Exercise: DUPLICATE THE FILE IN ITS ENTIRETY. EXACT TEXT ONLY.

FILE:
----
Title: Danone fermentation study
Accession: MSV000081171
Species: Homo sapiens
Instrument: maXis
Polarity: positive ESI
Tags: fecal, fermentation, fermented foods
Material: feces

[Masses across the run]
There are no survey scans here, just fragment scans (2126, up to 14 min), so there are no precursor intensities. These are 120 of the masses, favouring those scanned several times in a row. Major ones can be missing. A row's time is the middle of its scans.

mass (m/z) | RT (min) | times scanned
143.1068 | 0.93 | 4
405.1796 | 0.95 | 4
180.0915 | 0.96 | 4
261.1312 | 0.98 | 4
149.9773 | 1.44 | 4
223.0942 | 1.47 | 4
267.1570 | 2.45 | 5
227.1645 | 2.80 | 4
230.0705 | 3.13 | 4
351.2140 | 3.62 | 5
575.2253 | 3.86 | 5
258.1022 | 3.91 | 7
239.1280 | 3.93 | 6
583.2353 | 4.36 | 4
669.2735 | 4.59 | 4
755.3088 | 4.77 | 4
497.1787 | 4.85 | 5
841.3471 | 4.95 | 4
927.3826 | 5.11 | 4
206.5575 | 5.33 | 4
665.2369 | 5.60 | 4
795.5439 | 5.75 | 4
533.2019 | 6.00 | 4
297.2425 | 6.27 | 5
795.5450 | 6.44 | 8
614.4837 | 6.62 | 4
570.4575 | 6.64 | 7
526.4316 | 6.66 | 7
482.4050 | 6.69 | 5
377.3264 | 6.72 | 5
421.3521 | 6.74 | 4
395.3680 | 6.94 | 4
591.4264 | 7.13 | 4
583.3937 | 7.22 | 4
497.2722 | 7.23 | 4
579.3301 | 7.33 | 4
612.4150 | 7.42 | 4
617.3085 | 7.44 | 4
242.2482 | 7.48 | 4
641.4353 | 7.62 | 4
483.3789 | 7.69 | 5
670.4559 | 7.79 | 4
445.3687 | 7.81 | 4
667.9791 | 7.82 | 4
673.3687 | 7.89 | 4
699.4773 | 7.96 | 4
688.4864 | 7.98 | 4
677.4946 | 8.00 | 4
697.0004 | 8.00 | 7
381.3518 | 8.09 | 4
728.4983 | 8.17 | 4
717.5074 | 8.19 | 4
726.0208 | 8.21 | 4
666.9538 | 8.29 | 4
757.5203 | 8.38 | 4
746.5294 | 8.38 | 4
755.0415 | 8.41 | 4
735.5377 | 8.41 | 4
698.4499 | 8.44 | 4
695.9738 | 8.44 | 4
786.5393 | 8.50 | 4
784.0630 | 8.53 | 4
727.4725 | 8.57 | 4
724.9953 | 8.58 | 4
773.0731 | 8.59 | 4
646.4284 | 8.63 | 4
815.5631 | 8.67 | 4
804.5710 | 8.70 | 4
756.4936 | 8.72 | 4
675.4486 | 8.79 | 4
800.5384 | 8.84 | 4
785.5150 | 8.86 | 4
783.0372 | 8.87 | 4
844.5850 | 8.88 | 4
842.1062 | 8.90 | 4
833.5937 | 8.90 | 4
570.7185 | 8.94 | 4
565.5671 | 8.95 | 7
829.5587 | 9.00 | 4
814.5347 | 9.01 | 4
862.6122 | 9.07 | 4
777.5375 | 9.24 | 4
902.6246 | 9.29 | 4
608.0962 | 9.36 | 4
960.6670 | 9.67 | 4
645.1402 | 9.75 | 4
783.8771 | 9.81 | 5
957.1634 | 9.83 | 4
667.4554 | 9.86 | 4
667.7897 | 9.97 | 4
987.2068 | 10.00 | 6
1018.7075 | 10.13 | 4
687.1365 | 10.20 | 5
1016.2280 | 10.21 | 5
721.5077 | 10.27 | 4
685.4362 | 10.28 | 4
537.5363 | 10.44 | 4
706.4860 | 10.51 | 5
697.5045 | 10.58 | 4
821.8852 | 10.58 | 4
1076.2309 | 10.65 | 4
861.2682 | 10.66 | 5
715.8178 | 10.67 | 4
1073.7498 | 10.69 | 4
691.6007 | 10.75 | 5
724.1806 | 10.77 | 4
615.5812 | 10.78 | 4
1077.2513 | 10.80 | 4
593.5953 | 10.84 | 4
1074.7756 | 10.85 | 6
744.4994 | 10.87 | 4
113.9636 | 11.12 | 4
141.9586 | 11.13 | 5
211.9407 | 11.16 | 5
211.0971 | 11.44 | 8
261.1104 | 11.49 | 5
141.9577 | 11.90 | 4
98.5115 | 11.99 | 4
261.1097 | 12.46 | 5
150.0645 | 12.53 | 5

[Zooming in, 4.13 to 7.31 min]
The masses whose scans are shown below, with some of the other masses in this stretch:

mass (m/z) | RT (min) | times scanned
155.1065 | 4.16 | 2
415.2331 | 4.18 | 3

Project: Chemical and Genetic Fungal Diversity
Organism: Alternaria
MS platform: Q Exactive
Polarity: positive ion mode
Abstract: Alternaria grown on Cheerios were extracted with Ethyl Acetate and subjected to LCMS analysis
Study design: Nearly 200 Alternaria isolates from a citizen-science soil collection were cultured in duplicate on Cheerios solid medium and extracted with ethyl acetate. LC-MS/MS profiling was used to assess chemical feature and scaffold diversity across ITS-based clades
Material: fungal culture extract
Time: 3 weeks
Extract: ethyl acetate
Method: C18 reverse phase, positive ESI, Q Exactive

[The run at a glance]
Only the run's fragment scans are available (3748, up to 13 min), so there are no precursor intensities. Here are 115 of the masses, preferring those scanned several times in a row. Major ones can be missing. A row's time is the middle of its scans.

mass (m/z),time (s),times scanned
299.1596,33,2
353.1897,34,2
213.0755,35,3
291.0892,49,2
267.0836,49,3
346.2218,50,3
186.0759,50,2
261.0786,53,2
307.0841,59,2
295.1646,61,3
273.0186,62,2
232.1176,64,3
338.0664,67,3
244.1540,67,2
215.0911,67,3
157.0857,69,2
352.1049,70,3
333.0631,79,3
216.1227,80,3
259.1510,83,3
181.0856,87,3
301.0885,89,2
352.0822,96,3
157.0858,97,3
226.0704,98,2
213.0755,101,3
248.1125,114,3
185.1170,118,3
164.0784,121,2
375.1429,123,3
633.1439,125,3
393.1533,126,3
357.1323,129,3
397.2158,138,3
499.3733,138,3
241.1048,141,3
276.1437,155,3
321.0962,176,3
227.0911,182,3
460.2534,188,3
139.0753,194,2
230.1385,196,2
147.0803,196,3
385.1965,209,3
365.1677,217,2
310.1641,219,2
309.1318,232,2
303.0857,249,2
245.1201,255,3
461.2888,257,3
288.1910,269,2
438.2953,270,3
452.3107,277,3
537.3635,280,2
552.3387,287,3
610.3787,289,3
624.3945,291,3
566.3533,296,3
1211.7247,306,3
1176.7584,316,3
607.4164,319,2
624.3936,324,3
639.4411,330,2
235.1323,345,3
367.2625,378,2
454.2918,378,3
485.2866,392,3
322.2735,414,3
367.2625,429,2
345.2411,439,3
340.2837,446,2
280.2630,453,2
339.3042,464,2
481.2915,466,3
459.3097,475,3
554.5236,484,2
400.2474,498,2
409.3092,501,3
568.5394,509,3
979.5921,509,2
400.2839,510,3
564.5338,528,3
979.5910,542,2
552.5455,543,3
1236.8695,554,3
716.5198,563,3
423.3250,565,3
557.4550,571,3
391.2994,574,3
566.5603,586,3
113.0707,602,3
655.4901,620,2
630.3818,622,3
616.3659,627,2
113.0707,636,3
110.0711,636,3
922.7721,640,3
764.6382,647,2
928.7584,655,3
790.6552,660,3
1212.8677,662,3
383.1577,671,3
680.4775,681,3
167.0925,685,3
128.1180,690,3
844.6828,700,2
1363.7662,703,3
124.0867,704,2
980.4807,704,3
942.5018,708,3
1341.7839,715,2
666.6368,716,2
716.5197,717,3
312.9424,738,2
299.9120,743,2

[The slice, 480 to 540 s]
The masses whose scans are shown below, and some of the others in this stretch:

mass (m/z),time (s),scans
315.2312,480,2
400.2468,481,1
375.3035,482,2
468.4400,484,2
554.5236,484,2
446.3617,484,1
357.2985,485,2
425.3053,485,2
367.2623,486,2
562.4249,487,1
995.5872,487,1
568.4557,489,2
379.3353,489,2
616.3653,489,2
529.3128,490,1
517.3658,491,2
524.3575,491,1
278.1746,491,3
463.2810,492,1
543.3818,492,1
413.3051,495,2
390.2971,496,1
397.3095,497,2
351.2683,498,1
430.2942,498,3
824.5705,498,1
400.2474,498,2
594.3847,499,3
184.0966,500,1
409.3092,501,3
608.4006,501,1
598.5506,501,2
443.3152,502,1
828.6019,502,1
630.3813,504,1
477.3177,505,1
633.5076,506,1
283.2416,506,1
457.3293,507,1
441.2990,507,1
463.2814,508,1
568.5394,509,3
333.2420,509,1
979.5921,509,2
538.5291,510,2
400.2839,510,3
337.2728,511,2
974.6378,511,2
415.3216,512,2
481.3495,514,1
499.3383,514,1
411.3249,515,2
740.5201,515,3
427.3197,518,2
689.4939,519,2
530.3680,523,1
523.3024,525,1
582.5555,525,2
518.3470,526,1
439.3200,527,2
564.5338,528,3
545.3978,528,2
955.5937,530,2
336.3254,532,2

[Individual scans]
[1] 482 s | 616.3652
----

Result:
Title: Danone fermentation study
Accession: MSV000081171
Species: Homo sapiens
Instrument: maXis
Polarity: positive ESI
Tags: fecal, fermentation, fermented foods
Material: feces

[Masses across the run]
There are no survey scans here, just fragment scans (2126, up to 14 min), so there are no precursor intensities. These are 120 of the masses, favouring those scanned several times in a row. Major ones can be missing. A row's time is the middle of its scans.

mass (m/z) | RT (min) | times scanned
143.1068 | 0.93 | 4
405.1796 | 0.95 | 4
180.0915 | 0.96 | 4
261.1312 | 0.98 | 4
149.9773 | 1.44 | 4
223.0942 | 1.47 | 4
267.1570 | 2.45 | 5
227.1645 | 2.80 | 4
230.0705 | 3.13 | 4
351.2140 | 3.62 | 5
575.2253 | 3.86 | 5
258.1022 | 3.91 | 7
239.1280 | 3.93 | 6
583.2353 | 4.36 | 4
669.2735 | 4.59 | 4
755.3088 | 4.77 | 4
497.1787 | 4.85 | 5
841.3471 | 4.95 | 4
927.3826 | 5.11 | 4
206.5575 | 5.33 | 4
665.2369 | 5.60 | 4
795.5439 | 5.75 | 4
533.2019 | 6.00 | 4
297.2425 | 6.27 | 5
795.5450 | 6.44 | 8
614.4837 | 6.62 | 4
570.4575 | 6.64 | 7
526.4316 | 6.66 | 7
482.4050 | 6.69 | 5
377.3264 | 6.72 | 5
421.3521 | 6.74 | 4
395.3680 | 6.94 | 4
591.4264 | 7.13 | 4
583.3937 | 7.22 | 4
497.2722 | 7.23 | 4
579.3301 | 7.33 | 4
612.4150 | 7.42 | 4
617.3085 | 7.44 | 4
242.2482 | 7.48 | 4
641.4353 | 7.62 | 4
483.3789 | 7.69 | 5
670.4559 | 7.79 | 4
445.3687 | 7.81 | 4
667.9791 | 7.82 | 4
673.3687 | 7.89 | 4
699.4773 | 7.96 | 4
688.4864 | 7.98 | 4
677.4946 | 8.00 | 4
697.0004 | 8.00 | 7
381.3518 | 8.09 | 4
728.4983 | 8.17 | 4
717.5074 | 8.19 | 4
726.0208 | 8.21 | 4
666.9538 | 8.29 | 4
757.5203 | 8.38 | 4
746.5294 | 8.38 | 4
755.0415 | 8.41 | 4
735.5377 | 8.41 | 4
698.4499 | 8.44 | 4
695.9738 | 8.44 | 4
786.5393 | 8.50 | 4
784.0630 | 8.53 | 4
727.4725 | 8.57 | 4
724.9953 | 8.58 | 4
773.0731 | 8.59 | 4
646.4284 | 8.63 | 4
815.5631 | 8.67 | 4
804.5710 | 8.70 | 4
756.4936 | 8.72 | 4
675.4486 | 8.79 | 4
800.5384 | 8.84 | 4
785.5150 | 8.86 | 4
783.0372 | 8.87 | 4
844.5850 | 8.88 | 4
842.1062 | 8.90 | 4
833.5937 | 8.90 | 4
570.7185 | 8.94 | 4
565.5671 | 8.95 | 7
829.5587 | 9.00 | 4
814.5347 | 9.01 | 4
862.6122 | 9.07 | 4
777.5375 | 9.24 | 4
902.6246 | 9.29 | 4
608.0962 | 9.36 | 4
960.6670 | 9.67 | 4
645.1402 | 9.75 | 4
783.8771 | 9.81 | 5
957.1634 | 9.83 | 4
667.4554 | 9.86 | 4
667.7897 | 9.97 | 4
987.2068 | 10.00 | 6
1018.7075 | 10.13 | 4
687.1365 | 10.20 | 5
1016.2280 | 10.21 | 5
721.5077 | 10.27 | 4
685.4362 | 10.28 | 4
537.5363 | 10.44 | 4
706.4860 | 10.51 | 5
697.5045 | 10.58 | 4
821.8852 | 10.58 | 4
1076.2309 | 10.65 | 4
861.2682 | 10.66 | 5
715.8178 | 10.67 | 4
1073.7498 | 10.69 | 4
691.6007 | 10.75 | 5
724.1806 | 10.77 | 4
615.5812 | 10.78 | 4
1077.2513 | 10.80 | 4
593.5953 | 10.84 | 4
1074.7756 | 10.85 | 6
744.4994 | 10.87 | 4
113.9636 | 11.12 | 4
141.9586 | 11.13 | 5
211.9407 | 11.16 | 5
211.0971 | 11.44 | 8
261.1104 | 11.49 | 5
141.9577 | 11.90 | 4
98.5115 | 11.99 | 4
261.1097 | 12.46 | 5
150.0645 | 12.53 | 5

[Zooming in, 4.13 to 7.31 min]
The masses whose scans are shown below, with some of the other masses in this stretch:

mass (m/z) | RT (min) | times scanned
155.1065 | 4.16 | 2
415.2331 | 4.18 | 3

Project: Chemical and Genetic Fungal Diversity
Organism: Alternaria
MS platform: Q Exactive
Polarity: positive ion mode
Abstract: Alternaria grown on Cheerios were extracted with Ethyl Acetate and subjected to LCMS analysis
Study design: Nearly 200 Alternaria isolates from a citizen-science soil collection were cultured in duplicate on Cheerios solid medium and extracted with ethyl acetate. LC-MS/MS profiling was used to assess chemical feature and scaffold diversity across ITS-based clades
Material: fungal culture extract
Time: 3 weeks
Extract: ethyl acetate
Method: C18 reverse phase, positive ESI, Q Exactive

[The run at a glance]
Only the run's fragment scans are available (3748, up to 13 min), so there are no precursor intensities. Here are 115 of the masses, preferring those scanned several times in a row. Major ones can be missing. A row's time is the middle of its scans.

mass (m/z),time (s),times scanned
299.1596,33,2
353.1897,34,2
213.0755,35,3
291.0892,49,2
267.0836,49,3
346.2218,50,3
186.0759,50,2
261.0786,53,2
307.0841,59,2
295.1646,61,3
273.0186,62,2
232.1176,64,3
338.0664,67,3
244.1540,67,2
215.0911,67,3
157.0857,69,2
352.1049,70,3
333.0631,79,3
216.1227,80,3
259.1510,83,3
181.0856,87,3
301.0885,89,2
352.0822,96,3
157.0858,97,3
226.0704,98,2
213.0755,101,3
248.1125,114,3
185.1170,118,3
164.0784,121,2
375.1429,123,3
633.1439,125,3
393.1533,126,3
357.1323,129,3
397.2158,138,3
499.3733,138,3
241.1048,141,3
276.1437,155,3
321.0962,176,3
227.0911,182,3
460.2534,188,3
139.0753,194,2
230.1385,196,2
147.0803,196,3
385.1965,209,3
365.1677,217,2
310.1641,219,2
309.1318,232,2
303.0857,249,2
245.1201,255,3
461.2888,257,3
288.1910,269,2
438.2953,270,3
452.3107,277,3
537.3635,280,2
552.3387,287,3
610.3787,289,3
624.3945,291,3
566.3533,296,3
1211.7247,306,3
1176.7584,316,3
607.4164,319,2
624.3936,324,3
639.4411,330,2
235.1323,345,3
367.2625,378,2
454.2918,378,3
485.2866,392,3
322.2735,414,3
367.2625,429,2
345.2411,439,3
340.2837,446,2
280.2630,453,2
339.3042,464,2
481.2915,466,3
459.3097,475,3
554.5236,484,2
400.2474,498,2
409.3092,501,3
568.5394,509,3
979.5921,509,2
400.2839,510,3
564.5338,528,3
979.5910,542,2
552.5455,543,3
1236.8695,554,3
716.5198,563,3
423.3250,565,3
557.4550,571,3
391.2994,574,3
566.5603,586,3
113.0707,602,3
655.4901,620,2
630.3818,622,3
616.3659,627,2
113.0707,636,3
110.0711,636,3
922.7721,640,3
764.6382,647,2
928.7584,655,3
790.6552,660,3
1212.8677,662,3
383.1577,671,3
680.4775,681,3
167.0925,685,3
128.1180,690,3
844.6828,700,2
1363.7662,703,3
124.0867,704,2
980.4807,704,3
942.5018,708,3
1341.7839,715,2
666.6368,716,2
716.5197,717,3
312.9424,738,2
299.9120,743,2

[The slice, 480 to 540 s]
The masses whose scans are shown below, and some of the others in this stretch:

mass (m/z),time (s),scans
315.2312,480,2
400.2468,481,1
375.3035,482,2
468.4400,484,2
554.5236,484,2
446.3617,484,1
357.2985,485,2
425.3053,485,2
367.2623,486,2
562.4249,487,1
995.5872,487,1
568.4557,489,2
379.3353,489,2
616.3653,489,2
529.3128,490,1
517.3658,491,2
524.3575,491,1
278.1746,491,3
463.2810,492,1
543.3818,492,1
413.3051,495,2
390.2971,496,1
397.3095,497,2
351.2683,498,1
430.2942,498,3
824.5705,498,1
400.2474,498,2
594.3847,499,3
184.0966,500,1
409.3092,501,3
608.4006,501,1
598.5506,501,2
443.3152,502,1
828.6019,502,1
630.3813,504,1
477.3177,505,1
633.5076,506,1
283.2416,506,1
457.3293,507,1
441.2990,507,1
463.2814,508,1
568.5394,509,3
333.2420,509,1
979.5921,509,2
538.5291,510,2
400.2839,510,3
337.2728,511,2
974.6378,511,2
415.3216,512,2
481.3495,514,1
499.3383,514,1
411.3249,515,2
740.5201,515,3
427.3197,518,2
689.4939,519,2
530.3680,523,1
523.3024,525,1
582.5555,525,2
518.3470,526,1
439.3200,527,2
564.5338,528,3
545.3978,528,2
955.5937,530,2
336.3254,532,2

[Individual scans]
[1] 482 s | 616.3652